Our Autistic Valentine’s Day

Our Autistic Valentine’s Day

Today’s post is about Our Autistic Valentine’s Day, a cute story is Lily and her “boyfriend” at school. It’s the last day of school before the half term holidays, and Jack mentioned his Nintendo Switch this morning, but he went quite happily without it. Which after the problems we’ve had this week that I highlighted in my last post. It was a major success, so it has been a good end to the week. Lily is off school again, but she just wanted to play computer games today. So I took the time to have a sort out around the computer desk.

Our dining room is supposed to also be the office, with Natalie working from home as well. It needs to be a functional working space, whilst also being usable for meal times. Currently it’s fit for neither, and resembles a bomb site more than anything else. But at least I’ve made a start on it.

Autistic Valentine’s Day

Today of course is Valentine’s Day. Lily despite only being 8 has a boyfriend. As much as I say aren’t you just friends, they won’t have it. He came round to see Lily before school, with his mum and dad, to give her a card and chocolate rose. Lily had a card and had baked a heart shaped cake for him.

It was lovely to see. It scored epic levels on the cute-o-meter, and it really cheered her up. Which was great after how poorly she has been. Last year Jack got a bit upset that Lily got a card and he didn’t. At his old school there were lots of girls, and at least 2 that he was good friends with. At his current school his class are all boys, from the few times I have been there I don’t remember seeing to many girls at all. So the opportunity for giving and receiving a Valentine’s card are pretty much non existent.

Jack certainly hasn’t mentioned any that he has got to know. Jack has already completed puberty. It came very early, we think possibly because of medication he has taken. It is no secret that he is very interested in girls. He did go through a stage of wanting to talk to every girl that walked past the house. That seems to have called down a bit now, but when we are out he is always looking at the girls he sees.

Due to his size, he is looking at girls that are a lot older than him, and to be honest I’ve seen them looking at him too. As he is still so young in his ways, and his communication skills aren’t great. When he tries to talk to people when we are out, people have a difficult time understanding him.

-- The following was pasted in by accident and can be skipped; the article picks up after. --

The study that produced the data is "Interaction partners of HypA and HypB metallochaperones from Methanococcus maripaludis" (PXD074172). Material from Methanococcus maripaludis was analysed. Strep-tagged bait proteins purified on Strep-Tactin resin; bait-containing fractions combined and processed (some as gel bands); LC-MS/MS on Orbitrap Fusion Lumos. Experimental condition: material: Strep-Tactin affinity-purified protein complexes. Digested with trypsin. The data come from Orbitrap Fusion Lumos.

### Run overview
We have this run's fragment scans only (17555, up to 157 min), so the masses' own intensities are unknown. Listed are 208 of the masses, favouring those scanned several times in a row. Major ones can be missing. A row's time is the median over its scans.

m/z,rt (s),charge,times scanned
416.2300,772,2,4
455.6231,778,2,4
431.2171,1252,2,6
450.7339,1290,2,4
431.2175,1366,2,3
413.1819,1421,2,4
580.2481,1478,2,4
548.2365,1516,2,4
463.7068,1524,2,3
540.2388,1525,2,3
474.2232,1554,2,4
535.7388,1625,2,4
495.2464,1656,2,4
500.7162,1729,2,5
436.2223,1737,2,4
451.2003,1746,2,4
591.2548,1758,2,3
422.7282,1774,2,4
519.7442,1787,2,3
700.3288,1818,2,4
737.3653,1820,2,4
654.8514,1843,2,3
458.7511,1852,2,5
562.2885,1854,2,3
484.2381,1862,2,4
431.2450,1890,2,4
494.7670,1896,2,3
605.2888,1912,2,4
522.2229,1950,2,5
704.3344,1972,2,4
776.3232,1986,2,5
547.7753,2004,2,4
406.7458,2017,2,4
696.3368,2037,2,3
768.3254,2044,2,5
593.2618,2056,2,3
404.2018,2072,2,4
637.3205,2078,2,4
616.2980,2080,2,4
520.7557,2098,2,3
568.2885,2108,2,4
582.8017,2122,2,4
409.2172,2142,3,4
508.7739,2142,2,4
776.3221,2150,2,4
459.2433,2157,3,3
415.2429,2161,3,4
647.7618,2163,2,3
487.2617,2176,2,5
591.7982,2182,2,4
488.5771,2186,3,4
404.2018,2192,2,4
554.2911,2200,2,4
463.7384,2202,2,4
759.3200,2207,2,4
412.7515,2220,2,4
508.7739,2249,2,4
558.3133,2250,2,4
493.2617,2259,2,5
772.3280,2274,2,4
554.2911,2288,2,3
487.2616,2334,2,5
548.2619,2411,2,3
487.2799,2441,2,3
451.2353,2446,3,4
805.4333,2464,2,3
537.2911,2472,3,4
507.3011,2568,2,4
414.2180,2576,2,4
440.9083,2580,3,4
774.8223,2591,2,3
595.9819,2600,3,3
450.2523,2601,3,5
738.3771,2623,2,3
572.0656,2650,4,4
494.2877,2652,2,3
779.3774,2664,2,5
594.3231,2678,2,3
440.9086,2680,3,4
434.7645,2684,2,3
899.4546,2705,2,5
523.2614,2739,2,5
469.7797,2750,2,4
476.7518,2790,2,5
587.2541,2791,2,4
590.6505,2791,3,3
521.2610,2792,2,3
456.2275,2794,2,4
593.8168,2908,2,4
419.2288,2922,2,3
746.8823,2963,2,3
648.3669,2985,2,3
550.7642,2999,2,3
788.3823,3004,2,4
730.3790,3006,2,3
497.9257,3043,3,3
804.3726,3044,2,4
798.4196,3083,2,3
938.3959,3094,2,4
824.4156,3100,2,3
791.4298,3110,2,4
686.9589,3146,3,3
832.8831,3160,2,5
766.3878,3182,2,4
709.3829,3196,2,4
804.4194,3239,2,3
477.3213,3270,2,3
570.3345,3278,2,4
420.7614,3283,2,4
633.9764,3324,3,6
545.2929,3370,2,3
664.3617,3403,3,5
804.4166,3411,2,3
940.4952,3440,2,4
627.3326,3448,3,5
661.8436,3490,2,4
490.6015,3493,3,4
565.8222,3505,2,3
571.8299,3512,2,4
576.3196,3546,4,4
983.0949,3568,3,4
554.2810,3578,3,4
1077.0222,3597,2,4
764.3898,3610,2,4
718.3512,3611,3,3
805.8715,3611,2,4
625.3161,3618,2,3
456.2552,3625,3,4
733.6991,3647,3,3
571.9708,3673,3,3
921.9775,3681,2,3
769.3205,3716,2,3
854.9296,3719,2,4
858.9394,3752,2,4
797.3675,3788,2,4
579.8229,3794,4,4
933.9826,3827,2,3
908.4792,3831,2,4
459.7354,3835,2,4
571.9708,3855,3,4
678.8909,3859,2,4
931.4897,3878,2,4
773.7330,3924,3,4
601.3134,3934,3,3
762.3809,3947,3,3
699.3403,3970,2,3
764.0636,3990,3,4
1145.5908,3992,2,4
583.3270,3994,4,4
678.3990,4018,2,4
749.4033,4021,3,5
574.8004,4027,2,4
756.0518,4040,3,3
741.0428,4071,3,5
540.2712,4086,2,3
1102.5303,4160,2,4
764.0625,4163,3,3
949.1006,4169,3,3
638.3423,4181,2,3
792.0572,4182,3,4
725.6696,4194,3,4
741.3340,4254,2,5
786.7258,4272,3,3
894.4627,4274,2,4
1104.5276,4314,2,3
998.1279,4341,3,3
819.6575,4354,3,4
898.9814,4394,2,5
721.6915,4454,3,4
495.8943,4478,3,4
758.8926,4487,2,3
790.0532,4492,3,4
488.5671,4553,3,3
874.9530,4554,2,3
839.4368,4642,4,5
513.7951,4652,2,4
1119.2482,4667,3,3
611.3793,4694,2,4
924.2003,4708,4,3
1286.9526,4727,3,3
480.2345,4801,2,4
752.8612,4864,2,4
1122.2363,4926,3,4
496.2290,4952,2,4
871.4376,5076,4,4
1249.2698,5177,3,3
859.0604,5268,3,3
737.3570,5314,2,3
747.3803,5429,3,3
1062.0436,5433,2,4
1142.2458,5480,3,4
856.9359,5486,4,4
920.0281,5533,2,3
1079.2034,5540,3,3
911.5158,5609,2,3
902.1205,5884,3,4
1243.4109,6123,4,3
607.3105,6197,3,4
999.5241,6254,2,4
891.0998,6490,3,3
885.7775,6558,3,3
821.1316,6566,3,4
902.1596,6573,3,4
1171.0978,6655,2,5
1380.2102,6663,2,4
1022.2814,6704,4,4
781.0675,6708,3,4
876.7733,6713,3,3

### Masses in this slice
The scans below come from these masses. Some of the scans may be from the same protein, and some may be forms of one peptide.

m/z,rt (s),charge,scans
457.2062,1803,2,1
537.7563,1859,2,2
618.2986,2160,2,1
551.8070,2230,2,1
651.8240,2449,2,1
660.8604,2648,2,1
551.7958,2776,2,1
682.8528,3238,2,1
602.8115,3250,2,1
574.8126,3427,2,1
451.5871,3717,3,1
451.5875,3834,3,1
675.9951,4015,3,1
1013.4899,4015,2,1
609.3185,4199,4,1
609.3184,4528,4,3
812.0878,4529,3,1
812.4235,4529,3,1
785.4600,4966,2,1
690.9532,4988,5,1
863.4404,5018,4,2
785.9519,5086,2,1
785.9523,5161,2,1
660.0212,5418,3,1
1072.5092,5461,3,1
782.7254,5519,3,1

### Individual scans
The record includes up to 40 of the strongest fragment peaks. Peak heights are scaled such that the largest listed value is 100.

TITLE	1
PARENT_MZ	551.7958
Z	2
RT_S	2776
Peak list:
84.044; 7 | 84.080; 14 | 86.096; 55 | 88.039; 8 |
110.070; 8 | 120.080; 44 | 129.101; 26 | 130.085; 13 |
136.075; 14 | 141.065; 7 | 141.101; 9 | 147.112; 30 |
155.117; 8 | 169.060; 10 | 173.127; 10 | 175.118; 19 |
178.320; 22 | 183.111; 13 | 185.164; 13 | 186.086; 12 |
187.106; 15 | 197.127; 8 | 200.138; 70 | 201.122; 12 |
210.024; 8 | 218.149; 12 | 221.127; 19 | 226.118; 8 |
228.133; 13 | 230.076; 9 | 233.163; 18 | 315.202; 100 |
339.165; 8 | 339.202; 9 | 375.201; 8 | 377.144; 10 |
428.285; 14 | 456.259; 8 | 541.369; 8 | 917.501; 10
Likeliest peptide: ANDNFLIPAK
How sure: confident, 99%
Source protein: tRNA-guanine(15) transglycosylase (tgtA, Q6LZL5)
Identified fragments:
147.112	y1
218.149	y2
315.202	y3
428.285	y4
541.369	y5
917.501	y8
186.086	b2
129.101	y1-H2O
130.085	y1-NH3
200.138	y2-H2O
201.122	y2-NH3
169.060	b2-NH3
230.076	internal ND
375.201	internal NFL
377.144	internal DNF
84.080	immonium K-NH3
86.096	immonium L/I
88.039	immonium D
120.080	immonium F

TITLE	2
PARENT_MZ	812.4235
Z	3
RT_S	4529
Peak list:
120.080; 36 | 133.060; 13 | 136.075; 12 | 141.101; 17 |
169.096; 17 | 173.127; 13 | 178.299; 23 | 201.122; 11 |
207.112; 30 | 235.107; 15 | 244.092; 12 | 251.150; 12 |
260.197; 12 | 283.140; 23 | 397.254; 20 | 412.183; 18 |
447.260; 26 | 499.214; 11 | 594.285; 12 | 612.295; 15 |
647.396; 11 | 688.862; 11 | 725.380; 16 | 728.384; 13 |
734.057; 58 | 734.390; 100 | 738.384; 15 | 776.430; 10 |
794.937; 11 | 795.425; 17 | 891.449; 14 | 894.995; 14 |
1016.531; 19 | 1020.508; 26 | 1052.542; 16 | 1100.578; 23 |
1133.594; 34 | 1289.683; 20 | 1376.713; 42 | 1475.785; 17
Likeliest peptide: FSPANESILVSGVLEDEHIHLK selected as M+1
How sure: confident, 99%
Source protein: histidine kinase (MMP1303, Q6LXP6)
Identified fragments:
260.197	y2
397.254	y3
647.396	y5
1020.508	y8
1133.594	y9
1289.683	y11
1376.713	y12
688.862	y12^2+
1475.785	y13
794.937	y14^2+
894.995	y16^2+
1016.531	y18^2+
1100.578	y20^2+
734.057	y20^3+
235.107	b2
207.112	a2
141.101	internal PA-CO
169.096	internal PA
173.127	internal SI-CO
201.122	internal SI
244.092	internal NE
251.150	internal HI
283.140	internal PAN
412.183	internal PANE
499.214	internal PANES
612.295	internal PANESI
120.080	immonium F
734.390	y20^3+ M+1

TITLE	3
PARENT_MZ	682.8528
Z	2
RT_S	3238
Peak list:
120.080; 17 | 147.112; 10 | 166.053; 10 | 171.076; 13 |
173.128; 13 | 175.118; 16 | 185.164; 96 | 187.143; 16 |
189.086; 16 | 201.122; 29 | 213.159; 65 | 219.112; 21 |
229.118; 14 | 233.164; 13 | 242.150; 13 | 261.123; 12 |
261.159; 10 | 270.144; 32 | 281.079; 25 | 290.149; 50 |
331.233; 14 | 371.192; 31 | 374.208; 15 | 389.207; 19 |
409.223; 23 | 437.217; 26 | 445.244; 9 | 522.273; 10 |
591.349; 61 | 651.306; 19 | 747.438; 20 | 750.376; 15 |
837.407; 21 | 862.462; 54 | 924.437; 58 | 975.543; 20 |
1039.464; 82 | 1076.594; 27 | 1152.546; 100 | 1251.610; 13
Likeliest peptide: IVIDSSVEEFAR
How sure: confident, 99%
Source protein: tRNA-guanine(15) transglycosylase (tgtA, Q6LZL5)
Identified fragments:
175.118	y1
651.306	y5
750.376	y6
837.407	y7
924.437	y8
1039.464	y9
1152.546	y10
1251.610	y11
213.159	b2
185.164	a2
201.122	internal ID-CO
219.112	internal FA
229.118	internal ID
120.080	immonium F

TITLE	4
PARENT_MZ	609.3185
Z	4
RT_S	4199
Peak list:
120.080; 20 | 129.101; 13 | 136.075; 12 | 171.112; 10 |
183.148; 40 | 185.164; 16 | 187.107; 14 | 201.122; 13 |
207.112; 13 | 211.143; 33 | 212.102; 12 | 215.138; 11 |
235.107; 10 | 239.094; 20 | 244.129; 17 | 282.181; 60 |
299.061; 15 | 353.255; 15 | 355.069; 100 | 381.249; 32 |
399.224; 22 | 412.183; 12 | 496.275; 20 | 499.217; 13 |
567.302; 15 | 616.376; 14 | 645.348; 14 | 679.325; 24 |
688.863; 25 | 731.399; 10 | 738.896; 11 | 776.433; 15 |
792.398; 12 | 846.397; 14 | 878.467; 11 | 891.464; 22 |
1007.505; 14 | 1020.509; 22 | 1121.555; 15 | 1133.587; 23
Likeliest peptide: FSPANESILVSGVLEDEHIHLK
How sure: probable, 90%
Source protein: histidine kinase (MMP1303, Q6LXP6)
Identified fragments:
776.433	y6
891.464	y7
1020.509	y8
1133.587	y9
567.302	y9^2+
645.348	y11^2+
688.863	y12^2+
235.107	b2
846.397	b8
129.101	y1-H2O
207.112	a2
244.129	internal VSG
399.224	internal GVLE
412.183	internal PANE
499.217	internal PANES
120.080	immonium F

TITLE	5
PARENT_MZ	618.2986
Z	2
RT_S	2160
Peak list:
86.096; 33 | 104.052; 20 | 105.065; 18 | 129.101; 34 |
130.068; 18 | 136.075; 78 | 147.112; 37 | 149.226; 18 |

He has told us that he wants a wife and kids when he is older. As with everything, we tell him everything is possible. At this stage in his life we don’t want to be telling him he can’t do things, but this is one of those things. That in the back of my mind I wonder if there is any possibility at all.

It’s hard to see right now. And would take some major behavioural changes for it to become even a possibility. If you google, can autistic people…one of the first answers that comes up is, love. There was a time when it seemed the assumption was that they could not. Jack and Lily clearly can, and I think everyone does. They might not be able to have a loving relationship in the the conventional sense. Which some autistic people are unable to do, but they certainly will show love in their own ways.

For now Lily has made Jack a card to cheer him up, and he will also have a card from a secret admirer for him…

Dad Does Autism

Anxiety or Allergy?

Anxiety or Allergy?

Today’s topic is anxiety or allergy? First though we managed to get Jack to school without his Nintendo Switch again. Though it was more difficult today as expected. He was more argumentative than yesterday. Because we purposefully didn’t charge it last night. We told him it needs to stay at home. To be charged.

He normally reply’s with he can charge it at school. But before he could. I added that his parcel won’t come if he doesn’t go to school. He got an amazon voucher for his birthday. He ordered a Harry Potter Lego set. (Affiliate link)He’s excited for the Lego. Especially as it comes with a Voldemort. But he’s also excited to be getting a parcel. He has always got excited by receiving mail addressed to himself.

Anyway, the double tactic work. He begrudgingly went out the door in a bad mood. What I find funny though. Is when his transport assistant says good morning. He cheerfully replies back with a big smile. Obviously it’s only me who is the bad guy.

Lily is sick again

Lily was due back to school today. But she was sick again. I’m getting very concerned as to what is going on. It doesn’t look like a stomach bug would normally look to me. Which leads me to wonder what else it could be. 

The ideas that spring to mind. Is it is anxiety related. Her anxiety is certainly at a high level at the moment. But enough to be physically sick? The other is an allergic reaction. Lily has a history of allergy problems. The list of things she is allergic to, is ever growing.

Whatever the problems is. Hopefully we get is sorted soon. And Lily feels better. Lily will be off for the rest of the week now. With the 48 hours sickness rule at school. Then it’s half term school holiday next week.